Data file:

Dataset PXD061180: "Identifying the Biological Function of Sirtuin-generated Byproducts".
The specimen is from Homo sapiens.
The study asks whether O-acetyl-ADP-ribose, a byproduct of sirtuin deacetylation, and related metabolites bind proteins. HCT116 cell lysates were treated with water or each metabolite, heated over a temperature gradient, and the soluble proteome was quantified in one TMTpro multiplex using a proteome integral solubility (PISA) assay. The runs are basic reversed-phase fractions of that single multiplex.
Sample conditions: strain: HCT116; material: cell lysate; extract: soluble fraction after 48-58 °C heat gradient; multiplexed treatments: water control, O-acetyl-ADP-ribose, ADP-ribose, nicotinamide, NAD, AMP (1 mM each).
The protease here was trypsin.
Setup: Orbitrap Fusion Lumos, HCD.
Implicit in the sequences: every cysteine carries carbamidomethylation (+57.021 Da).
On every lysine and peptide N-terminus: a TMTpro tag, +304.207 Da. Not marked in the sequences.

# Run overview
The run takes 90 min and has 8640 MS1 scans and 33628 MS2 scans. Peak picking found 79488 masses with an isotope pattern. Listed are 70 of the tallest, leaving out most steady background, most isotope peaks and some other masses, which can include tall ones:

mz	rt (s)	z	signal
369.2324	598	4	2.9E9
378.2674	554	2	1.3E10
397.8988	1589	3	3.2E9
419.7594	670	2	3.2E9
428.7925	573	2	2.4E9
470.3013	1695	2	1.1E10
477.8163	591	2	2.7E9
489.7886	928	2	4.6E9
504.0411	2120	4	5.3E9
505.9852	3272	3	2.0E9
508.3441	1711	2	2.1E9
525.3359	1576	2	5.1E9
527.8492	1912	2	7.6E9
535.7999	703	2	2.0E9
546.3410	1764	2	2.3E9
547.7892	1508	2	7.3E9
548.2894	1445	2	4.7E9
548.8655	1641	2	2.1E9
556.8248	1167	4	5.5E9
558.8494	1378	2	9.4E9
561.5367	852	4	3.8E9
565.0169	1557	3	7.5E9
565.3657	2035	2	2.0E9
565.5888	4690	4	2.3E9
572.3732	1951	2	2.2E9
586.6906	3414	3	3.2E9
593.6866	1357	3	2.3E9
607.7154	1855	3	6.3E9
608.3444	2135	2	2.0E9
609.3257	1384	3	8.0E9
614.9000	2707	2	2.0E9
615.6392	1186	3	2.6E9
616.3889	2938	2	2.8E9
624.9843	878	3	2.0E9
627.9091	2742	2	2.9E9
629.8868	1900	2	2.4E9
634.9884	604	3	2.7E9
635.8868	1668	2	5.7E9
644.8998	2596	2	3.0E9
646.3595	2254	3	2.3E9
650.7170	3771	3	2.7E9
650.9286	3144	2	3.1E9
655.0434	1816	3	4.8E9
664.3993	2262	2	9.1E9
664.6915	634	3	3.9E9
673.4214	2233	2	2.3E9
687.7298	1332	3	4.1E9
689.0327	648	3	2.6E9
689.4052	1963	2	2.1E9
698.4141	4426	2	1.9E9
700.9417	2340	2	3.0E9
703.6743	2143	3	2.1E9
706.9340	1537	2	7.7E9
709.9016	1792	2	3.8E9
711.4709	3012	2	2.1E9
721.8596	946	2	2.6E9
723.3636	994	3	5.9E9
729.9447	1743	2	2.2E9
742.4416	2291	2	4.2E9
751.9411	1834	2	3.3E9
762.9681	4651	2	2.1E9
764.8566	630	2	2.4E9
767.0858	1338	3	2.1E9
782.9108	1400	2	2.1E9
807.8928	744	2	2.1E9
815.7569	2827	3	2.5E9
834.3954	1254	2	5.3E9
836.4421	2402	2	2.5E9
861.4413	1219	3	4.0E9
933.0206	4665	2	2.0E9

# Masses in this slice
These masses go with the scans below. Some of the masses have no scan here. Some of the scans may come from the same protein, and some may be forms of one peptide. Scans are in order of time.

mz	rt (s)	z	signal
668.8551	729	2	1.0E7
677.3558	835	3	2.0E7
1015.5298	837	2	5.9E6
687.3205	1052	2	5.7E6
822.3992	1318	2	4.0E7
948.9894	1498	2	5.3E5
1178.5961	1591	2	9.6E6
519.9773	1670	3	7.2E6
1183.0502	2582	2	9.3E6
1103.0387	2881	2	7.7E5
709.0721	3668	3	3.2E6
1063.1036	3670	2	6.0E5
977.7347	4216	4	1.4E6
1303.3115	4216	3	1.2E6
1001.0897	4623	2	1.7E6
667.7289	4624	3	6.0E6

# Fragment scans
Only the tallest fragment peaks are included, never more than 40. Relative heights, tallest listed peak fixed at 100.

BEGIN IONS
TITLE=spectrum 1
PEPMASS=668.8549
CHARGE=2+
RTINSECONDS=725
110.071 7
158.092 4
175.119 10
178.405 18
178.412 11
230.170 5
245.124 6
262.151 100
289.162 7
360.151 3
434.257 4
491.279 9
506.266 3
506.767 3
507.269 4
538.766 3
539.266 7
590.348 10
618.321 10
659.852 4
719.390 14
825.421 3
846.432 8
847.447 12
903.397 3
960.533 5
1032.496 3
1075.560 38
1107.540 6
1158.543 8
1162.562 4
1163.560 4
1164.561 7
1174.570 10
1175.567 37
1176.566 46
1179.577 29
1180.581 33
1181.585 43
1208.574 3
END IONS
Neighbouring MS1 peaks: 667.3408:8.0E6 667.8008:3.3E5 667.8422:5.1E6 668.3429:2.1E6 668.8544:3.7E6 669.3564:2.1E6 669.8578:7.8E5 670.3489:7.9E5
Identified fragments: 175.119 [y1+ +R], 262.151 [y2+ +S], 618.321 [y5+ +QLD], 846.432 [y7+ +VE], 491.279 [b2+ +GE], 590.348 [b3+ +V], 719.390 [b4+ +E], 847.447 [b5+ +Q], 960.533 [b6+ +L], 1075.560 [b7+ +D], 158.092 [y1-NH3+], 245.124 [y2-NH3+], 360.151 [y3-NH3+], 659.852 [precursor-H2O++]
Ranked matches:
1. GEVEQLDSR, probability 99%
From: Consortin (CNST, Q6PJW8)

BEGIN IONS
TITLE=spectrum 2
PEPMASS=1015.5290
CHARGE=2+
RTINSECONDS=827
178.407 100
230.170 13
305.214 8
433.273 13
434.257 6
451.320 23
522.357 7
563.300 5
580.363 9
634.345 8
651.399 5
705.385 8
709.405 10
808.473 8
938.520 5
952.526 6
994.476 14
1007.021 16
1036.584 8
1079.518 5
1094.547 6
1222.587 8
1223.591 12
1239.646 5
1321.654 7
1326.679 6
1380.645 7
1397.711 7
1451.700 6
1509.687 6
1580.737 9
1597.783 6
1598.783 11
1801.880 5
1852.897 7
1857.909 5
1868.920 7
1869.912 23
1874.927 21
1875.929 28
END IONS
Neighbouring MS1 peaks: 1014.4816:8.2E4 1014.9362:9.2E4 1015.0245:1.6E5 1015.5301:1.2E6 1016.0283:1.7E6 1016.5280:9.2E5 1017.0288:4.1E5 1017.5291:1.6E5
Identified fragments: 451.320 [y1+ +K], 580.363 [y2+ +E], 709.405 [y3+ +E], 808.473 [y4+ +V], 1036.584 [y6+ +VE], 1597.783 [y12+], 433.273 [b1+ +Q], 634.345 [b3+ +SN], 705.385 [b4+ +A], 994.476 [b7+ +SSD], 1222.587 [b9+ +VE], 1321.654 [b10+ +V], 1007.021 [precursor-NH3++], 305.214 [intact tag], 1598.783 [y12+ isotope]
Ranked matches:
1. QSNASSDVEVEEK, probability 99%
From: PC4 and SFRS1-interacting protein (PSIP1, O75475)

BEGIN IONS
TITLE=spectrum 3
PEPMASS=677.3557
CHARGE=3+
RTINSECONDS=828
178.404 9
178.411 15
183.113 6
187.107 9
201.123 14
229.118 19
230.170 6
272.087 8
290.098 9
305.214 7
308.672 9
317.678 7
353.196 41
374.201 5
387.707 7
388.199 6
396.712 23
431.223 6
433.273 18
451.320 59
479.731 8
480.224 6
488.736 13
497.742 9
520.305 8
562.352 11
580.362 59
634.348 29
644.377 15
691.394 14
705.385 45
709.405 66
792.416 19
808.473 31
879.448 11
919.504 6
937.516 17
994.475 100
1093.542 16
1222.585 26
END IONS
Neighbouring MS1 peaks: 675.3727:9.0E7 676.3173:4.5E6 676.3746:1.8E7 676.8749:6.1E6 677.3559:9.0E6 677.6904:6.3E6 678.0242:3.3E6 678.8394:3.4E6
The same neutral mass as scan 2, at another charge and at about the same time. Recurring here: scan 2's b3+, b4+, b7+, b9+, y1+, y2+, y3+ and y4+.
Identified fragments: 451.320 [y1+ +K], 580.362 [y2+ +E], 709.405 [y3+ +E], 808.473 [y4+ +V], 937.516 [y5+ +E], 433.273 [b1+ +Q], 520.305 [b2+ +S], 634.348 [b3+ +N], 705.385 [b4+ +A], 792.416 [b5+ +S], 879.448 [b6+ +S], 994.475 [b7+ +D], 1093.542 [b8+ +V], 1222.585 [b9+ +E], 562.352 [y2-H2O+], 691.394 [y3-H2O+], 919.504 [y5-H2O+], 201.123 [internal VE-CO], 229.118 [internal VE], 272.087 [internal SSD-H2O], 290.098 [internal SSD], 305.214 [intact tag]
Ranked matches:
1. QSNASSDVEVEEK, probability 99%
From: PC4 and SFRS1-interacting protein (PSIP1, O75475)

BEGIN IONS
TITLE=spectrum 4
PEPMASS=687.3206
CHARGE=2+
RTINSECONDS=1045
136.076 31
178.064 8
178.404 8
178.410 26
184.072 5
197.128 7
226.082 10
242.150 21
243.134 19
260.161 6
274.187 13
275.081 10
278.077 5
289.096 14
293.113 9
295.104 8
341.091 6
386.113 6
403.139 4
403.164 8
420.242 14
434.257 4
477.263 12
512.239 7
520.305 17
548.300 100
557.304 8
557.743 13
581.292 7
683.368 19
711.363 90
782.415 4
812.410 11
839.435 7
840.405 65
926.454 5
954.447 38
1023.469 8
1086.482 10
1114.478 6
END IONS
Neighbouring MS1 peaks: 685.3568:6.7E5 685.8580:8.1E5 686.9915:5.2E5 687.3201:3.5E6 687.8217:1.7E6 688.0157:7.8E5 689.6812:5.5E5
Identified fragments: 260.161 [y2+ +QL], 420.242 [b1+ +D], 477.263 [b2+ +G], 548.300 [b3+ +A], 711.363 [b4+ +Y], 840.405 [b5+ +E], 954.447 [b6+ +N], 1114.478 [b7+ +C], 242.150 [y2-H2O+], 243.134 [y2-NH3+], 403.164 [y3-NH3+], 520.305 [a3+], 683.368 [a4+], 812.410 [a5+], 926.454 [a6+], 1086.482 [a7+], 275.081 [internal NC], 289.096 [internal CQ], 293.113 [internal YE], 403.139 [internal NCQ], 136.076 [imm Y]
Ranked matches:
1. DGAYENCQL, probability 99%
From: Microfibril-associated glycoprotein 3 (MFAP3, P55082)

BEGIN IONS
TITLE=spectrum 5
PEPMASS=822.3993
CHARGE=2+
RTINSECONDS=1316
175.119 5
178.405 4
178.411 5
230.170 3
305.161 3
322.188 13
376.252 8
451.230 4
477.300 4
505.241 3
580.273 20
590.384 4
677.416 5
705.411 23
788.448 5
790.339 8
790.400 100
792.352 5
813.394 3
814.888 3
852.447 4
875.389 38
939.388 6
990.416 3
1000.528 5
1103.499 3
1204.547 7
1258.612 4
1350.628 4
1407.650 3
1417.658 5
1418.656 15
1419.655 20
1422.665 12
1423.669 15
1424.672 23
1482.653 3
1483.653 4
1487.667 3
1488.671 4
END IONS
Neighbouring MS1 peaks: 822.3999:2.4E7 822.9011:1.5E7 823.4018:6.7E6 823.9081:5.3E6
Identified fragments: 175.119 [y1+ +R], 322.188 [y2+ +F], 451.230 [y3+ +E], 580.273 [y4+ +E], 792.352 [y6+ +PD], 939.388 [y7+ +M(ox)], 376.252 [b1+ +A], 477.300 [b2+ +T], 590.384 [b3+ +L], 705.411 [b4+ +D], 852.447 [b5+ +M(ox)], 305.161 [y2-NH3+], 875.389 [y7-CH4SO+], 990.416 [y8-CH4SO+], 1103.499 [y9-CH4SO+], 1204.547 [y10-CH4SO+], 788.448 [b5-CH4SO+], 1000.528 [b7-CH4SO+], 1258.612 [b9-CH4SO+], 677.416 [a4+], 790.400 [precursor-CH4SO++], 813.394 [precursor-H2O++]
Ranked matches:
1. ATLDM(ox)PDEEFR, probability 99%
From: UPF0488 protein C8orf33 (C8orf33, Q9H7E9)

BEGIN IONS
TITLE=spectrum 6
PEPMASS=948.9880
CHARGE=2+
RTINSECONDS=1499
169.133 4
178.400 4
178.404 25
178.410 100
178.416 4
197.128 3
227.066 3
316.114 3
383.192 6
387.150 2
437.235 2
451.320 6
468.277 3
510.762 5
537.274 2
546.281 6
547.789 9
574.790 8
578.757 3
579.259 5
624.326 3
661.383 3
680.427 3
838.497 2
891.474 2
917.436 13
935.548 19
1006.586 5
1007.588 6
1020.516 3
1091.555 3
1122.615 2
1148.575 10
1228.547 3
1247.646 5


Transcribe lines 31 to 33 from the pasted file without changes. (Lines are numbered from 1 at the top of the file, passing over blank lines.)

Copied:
558.8494	1378	2	9.4E9
561.5367	852	4	3.8E9
565.0169	1557	3	7.5E9